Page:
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    In a recent report from Business Insider, several Wall Street hedge funds asserted that they solved the bitcoin volatility problem. How? Through the anointment of their presence.

    Okay, I’m being somewhat facetious, but the broader message remains on point. Wall Street firms claim they stabilized bitcoin due to their rising investment in cryptocurrencies. Prior to their involvement, cryptos featured wildly unpredictable trading. Sometimes, market valuations represented paradigm-shifts from one day to another.

    But “thanks” to the Wall Street alpha dogs, the input and influx of large money from relatively singular sources have cut down the volatility. Plus, these hedge funds have evidence to back them up. According to Danny Kim, head of crypto-trading technology firm SFOX:

    “Before institutional firms were actively trading crypto or heavily involved (before 2018) bitcoin price differences between exchanges varied as high as 4.5%.” Now, according to SFOX’s website, price differences are no more than one tenth of one percent.

    Certainly, that’s a significant improvement. Not only that, cryptocurrencies have transitioned from a vague, almost dangerous investment into something much more mainstream.


    But did Wall Street really catalyze this stability and acceptance in bitcoin?

    I can see why major hedge funds are motivated to take credit for bitcoin innovations. After all, Wall Street doesn’t really care what people invest in, so long as they’re getting a cut.

    That’s one of my problems with their assertions. In prior years, several hedge funds slammed bitcoin because it presented an existential crisis for the traditional financial system. Only when they realized they could profit from bitcoin did their tune change.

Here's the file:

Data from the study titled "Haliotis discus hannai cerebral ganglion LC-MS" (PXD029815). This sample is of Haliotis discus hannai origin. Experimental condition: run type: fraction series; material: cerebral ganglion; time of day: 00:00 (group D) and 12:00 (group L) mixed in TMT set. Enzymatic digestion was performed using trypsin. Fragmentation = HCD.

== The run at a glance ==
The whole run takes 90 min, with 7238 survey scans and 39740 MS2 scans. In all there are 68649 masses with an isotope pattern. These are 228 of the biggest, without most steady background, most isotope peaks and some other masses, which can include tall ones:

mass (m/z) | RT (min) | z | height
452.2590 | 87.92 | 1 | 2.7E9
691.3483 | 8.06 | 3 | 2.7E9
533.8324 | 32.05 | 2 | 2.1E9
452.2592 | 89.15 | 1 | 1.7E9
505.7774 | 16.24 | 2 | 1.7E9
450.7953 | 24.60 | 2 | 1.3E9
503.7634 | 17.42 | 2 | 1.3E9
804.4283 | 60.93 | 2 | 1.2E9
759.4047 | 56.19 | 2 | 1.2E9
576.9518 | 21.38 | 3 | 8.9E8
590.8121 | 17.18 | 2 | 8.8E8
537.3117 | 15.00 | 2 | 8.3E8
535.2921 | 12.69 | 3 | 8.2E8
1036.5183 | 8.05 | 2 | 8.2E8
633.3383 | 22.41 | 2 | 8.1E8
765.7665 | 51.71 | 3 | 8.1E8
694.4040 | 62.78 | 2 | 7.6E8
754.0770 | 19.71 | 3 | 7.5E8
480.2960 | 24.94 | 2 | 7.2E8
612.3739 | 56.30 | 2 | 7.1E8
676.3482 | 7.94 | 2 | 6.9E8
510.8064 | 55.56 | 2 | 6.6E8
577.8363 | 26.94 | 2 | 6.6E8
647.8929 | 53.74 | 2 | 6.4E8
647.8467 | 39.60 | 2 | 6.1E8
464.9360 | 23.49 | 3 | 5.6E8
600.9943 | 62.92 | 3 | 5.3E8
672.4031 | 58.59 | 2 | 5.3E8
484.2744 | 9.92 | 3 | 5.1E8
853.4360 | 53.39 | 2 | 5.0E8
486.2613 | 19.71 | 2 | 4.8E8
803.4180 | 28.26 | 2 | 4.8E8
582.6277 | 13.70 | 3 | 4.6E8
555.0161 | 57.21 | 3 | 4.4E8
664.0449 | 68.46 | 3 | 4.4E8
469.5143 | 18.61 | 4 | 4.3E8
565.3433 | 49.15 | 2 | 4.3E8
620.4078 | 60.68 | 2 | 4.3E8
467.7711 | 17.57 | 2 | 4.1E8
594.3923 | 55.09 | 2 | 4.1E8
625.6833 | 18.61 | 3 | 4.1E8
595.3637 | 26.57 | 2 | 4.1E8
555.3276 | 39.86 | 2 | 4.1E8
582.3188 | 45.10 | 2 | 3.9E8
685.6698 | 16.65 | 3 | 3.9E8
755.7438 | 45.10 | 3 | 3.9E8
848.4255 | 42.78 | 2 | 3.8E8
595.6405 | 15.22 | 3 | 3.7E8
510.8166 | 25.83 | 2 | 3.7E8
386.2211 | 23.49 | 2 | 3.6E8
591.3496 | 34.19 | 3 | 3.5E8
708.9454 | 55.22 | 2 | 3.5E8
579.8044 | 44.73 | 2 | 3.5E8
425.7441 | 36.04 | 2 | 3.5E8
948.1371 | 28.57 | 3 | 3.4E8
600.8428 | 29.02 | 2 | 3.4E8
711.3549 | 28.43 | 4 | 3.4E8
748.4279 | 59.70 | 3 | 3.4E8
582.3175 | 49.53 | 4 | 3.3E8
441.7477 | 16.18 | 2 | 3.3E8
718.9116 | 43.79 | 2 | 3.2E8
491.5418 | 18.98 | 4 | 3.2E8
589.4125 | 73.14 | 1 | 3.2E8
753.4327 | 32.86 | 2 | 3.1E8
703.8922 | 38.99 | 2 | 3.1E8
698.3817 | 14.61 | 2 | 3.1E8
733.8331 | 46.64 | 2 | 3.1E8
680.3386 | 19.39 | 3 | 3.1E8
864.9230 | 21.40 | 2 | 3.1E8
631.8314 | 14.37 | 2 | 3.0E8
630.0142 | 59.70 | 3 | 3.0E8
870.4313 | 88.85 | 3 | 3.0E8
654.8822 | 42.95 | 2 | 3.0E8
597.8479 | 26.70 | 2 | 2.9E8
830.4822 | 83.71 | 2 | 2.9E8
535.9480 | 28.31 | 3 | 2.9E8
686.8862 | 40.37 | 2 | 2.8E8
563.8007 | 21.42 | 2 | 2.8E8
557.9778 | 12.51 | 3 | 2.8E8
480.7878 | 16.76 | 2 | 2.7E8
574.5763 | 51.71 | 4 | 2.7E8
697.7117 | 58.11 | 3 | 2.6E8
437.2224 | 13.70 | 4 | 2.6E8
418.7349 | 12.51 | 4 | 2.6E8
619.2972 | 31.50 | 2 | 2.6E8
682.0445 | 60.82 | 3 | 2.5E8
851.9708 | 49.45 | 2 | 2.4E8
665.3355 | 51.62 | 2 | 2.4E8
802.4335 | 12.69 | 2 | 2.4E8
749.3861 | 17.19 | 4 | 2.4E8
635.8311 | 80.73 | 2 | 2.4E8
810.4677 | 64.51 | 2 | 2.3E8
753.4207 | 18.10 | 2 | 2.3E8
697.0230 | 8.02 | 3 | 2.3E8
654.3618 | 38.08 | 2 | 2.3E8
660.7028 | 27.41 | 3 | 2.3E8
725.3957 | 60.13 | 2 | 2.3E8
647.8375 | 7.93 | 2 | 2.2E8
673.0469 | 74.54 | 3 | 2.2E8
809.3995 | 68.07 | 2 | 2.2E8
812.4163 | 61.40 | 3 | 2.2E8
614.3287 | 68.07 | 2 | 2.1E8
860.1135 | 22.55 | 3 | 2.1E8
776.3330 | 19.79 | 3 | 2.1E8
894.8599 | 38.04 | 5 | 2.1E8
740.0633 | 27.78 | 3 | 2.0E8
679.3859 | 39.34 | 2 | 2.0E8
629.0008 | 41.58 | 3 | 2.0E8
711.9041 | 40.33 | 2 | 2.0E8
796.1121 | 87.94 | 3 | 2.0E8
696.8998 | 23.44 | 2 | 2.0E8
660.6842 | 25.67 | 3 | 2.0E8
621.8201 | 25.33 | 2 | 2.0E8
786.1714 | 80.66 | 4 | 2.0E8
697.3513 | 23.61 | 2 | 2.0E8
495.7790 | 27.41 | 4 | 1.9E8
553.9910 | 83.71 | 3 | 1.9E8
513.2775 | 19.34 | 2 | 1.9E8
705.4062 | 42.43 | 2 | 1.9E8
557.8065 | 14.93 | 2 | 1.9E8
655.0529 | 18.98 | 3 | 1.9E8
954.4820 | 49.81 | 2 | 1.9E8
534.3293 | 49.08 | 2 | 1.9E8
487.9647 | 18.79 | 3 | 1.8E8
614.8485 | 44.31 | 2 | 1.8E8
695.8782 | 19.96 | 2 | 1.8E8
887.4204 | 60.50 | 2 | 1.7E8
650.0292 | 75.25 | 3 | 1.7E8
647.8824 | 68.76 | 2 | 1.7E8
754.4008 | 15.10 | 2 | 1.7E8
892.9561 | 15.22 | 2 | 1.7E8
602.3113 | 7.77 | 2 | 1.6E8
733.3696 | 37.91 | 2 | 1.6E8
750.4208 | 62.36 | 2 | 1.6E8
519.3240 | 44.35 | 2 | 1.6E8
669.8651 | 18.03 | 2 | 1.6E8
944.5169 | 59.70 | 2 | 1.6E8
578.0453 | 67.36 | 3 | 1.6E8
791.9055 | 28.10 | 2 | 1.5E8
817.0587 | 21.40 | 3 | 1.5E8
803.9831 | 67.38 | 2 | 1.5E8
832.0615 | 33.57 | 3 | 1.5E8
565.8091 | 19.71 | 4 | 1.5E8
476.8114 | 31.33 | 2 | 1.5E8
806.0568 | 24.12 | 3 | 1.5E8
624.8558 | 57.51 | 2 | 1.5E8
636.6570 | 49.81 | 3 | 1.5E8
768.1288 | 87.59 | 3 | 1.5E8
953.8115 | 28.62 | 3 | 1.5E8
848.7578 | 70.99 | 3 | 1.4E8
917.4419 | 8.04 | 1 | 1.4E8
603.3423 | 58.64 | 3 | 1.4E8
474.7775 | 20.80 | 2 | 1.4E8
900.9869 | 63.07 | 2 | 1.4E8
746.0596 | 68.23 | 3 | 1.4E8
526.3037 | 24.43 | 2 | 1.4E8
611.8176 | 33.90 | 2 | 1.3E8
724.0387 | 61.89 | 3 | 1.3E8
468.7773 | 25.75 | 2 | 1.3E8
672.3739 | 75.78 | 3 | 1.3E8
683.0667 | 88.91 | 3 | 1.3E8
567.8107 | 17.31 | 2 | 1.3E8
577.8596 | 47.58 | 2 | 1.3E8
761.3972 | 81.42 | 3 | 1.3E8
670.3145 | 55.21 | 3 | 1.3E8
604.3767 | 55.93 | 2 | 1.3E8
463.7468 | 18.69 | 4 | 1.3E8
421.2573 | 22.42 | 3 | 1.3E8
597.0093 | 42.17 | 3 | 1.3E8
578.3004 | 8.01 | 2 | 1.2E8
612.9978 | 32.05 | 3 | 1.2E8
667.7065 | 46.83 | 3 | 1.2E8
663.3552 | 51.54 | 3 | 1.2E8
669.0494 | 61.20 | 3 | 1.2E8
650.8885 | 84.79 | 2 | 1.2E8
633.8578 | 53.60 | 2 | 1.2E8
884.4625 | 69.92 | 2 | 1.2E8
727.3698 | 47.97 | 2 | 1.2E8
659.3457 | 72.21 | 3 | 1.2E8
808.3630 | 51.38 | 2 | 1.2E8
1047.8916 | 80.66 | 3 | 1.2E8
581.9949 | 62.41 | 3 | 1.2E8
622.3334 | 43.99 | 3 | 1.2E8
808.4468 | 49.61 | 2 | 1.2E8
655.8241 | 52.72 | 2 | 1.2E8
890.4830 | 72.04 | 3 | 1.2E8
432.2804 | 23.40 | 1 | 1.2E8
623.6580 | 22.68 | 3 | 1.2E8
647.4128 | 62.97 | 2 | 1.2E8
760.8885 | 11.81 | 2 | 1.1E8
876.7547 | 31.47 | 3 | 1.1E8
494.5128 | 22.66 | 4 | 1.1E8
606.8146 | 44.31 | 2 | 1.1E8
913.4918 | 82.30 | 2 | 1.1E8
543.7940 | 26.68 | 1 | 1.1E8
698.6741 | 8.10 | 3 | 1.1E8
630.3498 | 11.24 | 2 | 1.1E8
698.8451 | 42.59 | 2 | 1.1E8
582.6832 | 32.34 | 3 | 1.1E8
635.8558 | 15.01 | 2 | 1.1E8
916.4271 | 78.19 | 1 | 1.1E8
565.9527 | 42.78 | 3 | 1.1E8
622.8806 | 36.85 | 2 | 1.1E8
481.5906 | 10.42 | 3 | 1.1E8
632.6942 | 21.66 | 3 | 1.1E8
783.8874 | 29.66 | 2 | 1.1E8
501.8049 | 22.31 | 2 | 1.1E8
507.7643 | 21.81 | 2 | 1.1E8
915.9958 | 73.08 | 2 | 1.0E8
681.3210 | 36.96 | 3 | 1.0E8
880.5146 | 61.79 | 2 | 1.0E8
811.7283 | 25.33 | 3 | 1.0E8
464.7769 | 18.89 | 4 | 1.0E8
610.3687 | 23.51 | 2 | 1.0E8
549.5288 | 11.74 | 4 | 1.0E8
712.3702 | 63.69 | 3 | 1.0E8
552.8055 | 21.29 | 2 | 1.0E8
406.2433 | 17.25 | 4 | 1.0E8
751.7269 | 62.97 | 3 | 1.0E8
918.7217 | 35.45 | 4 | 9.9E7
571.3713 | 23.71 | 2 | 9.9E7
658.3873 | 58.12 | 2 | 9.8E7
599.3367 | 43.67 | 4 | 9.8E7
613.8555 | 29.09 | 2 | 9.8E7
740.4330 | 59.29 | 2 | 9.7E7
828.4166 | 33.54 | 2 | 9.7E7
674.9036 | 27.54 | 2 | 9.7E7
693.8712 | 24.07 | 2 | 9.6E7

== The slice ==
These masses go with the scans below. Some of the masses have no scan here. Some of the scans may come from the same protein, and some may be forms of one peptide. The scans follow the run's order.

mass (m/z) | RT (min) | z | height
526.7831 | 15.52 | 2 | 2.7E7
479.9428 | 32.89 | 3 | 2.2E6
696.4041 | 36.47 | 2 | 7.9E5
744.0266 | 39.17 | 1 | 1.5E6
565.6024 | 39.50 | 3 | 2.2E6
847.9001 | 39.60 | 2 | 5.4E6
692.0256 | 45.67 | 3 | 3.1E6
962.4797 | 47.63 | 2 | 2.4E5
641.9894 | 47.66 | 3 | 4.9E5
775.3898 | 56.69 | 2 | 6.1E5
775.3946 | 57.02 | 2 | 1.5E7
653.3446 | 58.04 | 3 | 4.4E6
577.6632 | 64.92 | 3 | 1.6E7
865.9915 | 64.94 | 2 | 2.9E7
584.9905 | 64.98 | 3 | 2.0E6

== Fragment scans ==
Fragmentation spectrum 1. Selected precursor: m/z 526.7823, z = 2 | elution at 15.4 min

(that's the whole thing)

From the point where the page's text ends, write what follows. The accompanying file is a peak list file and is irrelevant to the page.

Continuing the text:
But the biggest issue is that Wall Street is wrong. While price variances between crypto exchanges may have flattened, the cryptocurrencies themselves are still incredibly volatile. True, bitcoin as the leading blockchain reward token isn’t nearly as wild as it once was. However, that still doesn’t take away from the fact that is incredibly volatile when compared to traditional long investments.

    That’s not a reflection of cryptocurrencies, but rather, the underlying international economy. Although the benchmark financial indices claim stability, it’s also artificial stability (ie. the plunge protection team). When financial engineers lose control of the markets, they roll over, similar to what happened in 2008.

    You’re not going to see too much of that in the crypto markets. Instead, what you’ll witness are daily price corrections as the sector seeks true market value. This can result in incredibly wild trading, but it reflects true demand, not financial engineering.